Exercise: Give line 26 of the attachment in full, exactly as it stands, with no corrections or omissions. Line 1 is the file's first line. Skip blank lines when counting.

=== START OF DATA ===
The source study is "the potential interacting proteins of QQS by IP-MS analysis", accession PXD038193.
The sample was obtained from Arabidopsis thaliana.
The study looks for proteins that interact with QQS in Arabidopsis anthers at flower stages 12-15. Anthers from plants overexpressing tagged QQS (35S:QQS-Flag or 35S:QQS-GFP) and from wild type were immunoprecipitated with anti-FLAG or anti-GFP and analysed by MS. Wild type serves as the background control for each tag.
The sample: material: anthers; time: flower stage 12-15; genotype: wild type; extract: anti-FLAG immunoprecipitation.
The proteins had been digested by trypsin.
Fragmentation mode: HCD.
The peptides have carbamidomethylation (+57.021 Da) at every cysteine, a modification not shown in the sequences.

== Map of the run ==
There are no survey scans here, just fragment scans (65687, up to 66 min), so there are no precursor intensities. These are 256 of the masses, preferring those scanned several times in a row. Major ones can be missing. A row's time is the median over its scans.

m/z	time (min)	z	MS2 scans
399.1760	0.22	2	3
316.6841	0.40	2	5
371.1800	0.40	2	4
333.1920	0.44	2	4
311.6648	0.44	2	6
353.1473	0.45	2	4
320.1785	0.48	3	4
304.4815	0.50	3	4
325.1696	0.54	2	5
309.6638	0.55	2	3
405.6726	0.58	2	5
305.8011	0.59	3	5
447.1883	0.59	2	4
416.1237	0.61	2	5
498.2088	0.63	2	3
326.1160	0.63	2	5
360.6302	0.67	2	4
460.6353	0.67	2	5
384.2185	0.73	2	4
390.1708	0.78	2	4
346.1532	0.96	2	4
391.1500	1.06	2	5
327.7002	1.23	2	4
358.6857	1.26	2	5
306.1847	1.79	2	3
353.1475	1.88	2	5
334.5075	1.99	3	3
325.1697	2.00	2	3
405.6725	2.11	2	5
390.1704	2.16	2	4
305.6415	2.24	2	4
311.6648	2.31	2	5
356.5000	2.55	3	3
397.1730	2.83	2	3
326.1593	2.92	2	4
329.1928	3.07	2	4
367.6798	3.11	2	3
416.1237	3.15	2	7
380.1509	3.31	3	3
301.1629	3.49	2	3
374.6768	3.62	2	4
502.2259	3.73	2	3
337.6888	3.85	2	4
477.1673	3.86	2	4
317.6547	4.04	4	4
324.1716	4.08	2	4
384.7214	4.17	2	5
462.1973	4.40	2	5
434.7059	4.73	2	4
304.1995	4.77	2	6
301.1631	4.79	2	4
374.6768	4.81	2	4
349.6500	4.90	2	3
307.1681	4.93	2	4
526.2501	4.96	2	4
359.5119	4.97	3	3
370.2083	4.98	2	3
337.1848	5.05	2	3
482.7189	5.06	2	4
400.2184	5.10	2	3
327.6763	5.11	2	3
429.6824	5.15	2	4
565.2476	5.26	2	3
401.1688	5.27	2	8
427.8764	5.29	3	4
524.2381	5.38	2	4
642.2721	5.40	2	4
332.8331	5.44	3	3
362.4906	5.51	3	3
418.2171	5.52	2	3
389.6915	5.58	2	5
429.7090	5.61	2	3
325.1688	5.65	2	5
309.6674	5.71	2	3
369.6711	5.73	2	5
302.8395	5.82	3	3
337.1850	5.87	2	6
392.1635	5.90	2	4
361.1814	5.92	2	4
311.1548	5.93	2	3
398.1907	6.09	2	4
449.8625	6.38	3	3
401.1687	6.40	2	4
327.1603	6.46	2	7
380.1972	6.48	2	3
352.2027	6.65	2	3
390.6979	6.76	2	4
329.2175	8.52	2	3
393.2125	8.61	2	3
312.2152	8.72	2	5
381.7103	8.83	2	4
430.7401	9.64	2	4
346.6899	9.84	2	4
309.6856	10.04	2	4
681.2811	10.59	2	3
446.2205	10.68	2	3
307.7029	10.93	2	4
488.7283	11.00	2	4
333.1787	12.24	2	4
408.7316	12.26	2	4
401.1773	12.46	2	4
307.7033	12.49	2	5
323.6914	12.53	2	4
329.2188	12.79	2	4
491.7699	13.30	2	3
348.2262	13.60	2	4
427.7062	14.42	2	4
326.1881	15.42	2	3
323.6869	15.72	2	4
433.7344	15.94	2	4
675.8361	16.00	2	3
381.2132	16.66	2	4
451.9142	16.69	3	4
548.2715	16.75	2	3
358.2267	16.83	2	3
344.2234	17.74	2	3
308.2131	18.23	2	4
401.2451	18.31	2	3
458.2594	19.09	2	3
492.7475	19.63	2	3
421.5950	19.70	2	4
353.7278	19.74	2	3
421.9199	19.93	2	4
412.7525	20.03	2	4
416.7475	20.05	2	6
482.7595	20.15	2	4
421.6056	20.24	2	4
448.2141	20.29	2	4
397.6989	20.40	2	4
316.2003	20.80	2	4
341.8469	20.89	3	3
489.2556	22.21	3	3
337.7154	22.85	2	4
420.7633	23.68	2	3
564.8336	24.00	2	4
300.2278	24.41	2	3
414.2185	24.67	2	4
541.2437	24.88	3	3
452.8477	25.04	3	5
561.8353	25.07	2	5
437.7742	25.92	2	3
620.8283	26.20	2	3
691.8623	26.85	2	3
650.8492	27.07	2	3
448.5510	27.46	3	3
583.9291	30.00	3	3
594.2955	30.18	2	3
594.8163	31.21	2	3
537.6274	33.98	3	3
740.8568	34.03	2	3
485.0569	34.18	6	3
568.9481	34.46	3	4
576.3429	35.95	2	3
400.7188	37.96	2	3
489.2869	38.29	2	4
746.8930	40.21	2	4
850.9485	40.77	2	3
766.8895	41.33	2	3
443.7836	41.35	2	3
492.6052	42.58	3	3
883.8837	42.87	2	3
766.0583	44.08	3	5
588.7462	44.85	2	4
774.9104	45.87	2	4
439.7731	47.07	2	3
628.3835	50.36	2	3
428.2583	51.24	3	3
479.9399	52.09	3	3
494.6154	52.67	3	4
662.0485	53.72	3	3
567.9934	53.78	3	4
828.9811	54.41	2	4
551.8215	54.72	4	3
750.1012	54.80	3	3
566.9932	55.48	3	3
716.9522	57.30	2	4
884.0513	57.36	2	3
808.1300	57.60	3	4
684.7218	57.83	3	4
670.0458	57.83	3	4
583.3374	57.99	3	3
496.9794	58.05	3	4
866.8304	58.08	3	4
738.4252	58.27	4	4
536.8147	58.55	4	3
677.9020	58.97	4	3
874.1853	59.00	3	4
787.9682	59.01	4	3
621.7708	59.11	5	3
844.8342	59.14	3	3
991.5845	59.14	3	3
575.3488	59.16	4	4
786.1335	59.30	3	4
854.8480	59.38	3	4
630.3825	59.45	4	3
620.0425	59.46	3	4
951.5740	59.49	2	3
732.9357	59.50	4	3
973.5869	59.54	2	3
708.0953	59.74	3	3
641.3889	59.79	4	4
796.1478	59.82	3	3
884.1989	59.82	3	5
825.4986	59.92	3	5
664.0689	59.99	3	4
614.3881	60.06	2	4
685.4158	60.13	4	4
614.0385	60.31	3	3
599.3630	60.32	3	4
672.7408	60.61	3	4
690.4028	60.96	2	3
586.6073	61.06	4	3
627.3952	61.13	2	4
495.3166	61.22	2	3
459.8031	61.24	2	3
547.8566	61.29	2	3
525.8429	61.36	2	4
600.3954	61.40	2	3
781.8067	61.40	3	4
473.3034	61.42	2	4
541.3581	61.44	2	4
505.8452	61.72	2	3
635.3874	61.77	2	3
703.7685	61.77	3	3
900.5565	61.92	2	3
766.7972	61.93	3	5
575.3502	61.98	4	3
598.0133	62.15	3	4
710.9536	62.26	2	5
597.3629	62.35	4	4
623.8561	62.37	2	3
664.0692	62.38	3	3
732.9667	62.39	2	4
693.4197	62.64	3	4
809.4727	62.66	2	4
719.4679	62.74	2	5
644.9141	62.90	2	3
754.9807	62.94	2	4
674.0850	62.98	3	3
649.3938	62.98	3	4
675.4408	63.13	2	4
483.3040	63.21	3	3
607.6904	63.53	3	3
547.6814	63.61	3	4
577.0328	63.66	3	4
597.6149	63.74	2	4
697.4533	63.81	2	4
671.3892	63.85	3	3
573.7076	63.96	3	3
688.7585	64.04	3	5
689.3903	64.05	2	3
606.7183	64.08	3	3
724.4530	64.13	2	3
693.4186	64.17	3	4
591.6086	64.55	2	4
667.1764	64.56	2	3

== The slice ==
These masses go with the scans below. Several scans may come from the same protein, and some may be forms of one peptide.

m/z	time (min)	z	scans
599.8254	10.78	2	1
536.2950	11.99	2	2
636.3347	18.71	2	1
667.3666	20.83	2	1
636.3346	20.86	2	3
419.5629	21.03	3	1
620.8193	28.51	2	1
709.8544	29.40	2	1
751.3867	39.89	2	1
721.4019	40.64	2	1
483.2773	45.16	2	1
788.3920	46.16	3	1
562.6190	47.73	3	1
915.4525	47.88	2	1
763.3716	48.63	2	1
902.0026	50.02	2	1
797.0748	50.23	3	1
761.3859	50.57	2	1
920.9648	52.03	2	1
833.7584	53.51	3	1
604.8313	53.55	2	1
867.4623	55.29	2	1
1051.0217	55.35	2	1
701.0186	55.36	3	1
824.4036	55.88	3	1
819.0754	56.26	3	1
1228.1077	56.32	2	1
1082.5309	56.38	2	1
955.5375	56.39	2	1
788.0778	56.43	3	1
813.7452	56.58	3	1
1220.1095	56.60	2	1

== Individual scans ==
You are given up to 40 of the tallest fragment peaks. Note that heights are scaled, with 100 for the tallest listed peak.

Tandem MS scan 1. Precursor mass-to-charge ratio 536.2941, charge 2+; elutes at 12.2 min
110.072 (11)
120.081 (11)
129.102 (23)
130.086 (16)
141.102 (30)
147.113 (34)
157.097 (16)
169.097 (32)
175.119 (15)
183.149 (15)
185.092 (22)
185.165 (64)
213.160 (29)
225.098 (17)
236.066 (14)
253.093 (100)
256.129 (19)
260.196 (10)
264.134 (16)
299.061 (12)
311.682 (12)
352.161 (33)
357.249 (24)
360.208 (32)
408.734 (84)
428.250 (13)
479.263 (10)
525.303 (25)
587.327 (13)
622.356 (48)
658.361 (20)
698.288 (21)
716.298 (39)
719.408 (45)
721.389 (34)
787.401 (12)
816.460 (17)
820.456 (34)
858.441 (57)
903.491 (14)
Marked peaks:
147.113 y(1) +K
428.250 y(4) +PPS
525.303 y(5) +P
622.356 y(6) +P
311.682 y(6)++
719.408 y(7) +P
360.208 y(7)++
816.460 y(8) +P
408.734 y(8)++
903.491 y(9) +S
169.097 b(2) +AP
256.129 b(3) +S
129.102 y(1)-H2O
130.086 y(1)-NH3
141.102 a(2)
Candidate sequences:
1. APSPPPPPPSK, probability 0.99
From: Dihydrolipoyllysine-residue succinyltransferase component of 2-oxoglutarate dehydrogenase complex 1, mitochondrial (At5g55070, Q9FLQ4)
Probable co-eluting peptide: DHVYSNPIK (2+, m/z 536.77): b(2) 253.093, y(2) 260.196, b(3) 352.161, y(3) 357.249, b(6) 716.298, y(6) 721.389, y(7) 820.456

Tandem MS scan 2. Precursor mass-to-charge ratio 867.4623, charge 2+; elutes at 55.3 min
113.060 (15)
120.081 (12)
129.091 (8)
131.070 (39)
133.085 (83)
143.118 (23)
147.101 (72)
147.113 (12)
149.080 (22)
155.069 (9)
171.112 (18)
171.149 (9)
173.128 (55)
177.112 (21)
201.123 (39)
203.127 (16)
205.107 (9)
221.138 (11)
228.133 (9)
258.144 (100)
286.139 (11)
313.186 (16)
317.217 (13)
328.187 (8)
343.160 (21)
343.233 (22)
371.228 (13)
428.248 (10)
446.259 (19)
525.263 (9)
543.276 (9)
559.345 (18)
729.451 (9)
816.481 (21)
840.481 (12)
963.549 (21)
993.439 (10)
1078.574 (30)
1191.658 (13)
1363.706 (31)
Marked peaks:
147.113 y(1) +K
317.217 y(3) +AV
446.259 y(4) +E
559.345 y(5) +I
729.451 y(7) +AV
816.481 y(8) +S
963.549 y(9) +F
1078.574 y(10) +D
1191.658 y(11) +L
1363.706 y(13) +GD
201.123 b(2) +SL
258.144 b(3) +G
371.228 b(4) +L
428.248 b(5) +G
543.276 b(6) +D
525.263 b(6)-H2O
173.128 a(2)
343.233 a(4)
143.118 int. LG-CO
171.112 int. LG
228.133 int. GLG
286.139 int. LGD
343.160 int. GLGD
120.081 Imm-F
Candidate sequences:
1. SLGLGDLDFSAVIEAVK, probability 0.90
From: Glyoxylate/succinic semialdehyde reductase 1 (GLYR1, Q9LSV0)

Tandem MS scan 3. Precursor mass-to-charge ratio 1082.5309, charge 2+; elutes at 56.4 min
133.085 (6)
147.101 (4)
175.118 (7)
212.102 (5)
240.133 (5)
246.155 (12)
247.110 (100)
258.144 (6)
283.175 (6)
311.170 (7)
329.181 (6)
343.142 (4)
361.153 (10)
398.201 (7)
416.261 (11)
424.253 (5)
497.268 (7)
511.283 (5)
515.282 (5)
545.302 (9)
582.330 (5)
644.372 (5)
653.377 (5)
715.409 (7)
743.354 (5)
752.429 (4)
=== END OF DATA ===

326.1160	0.63	2	5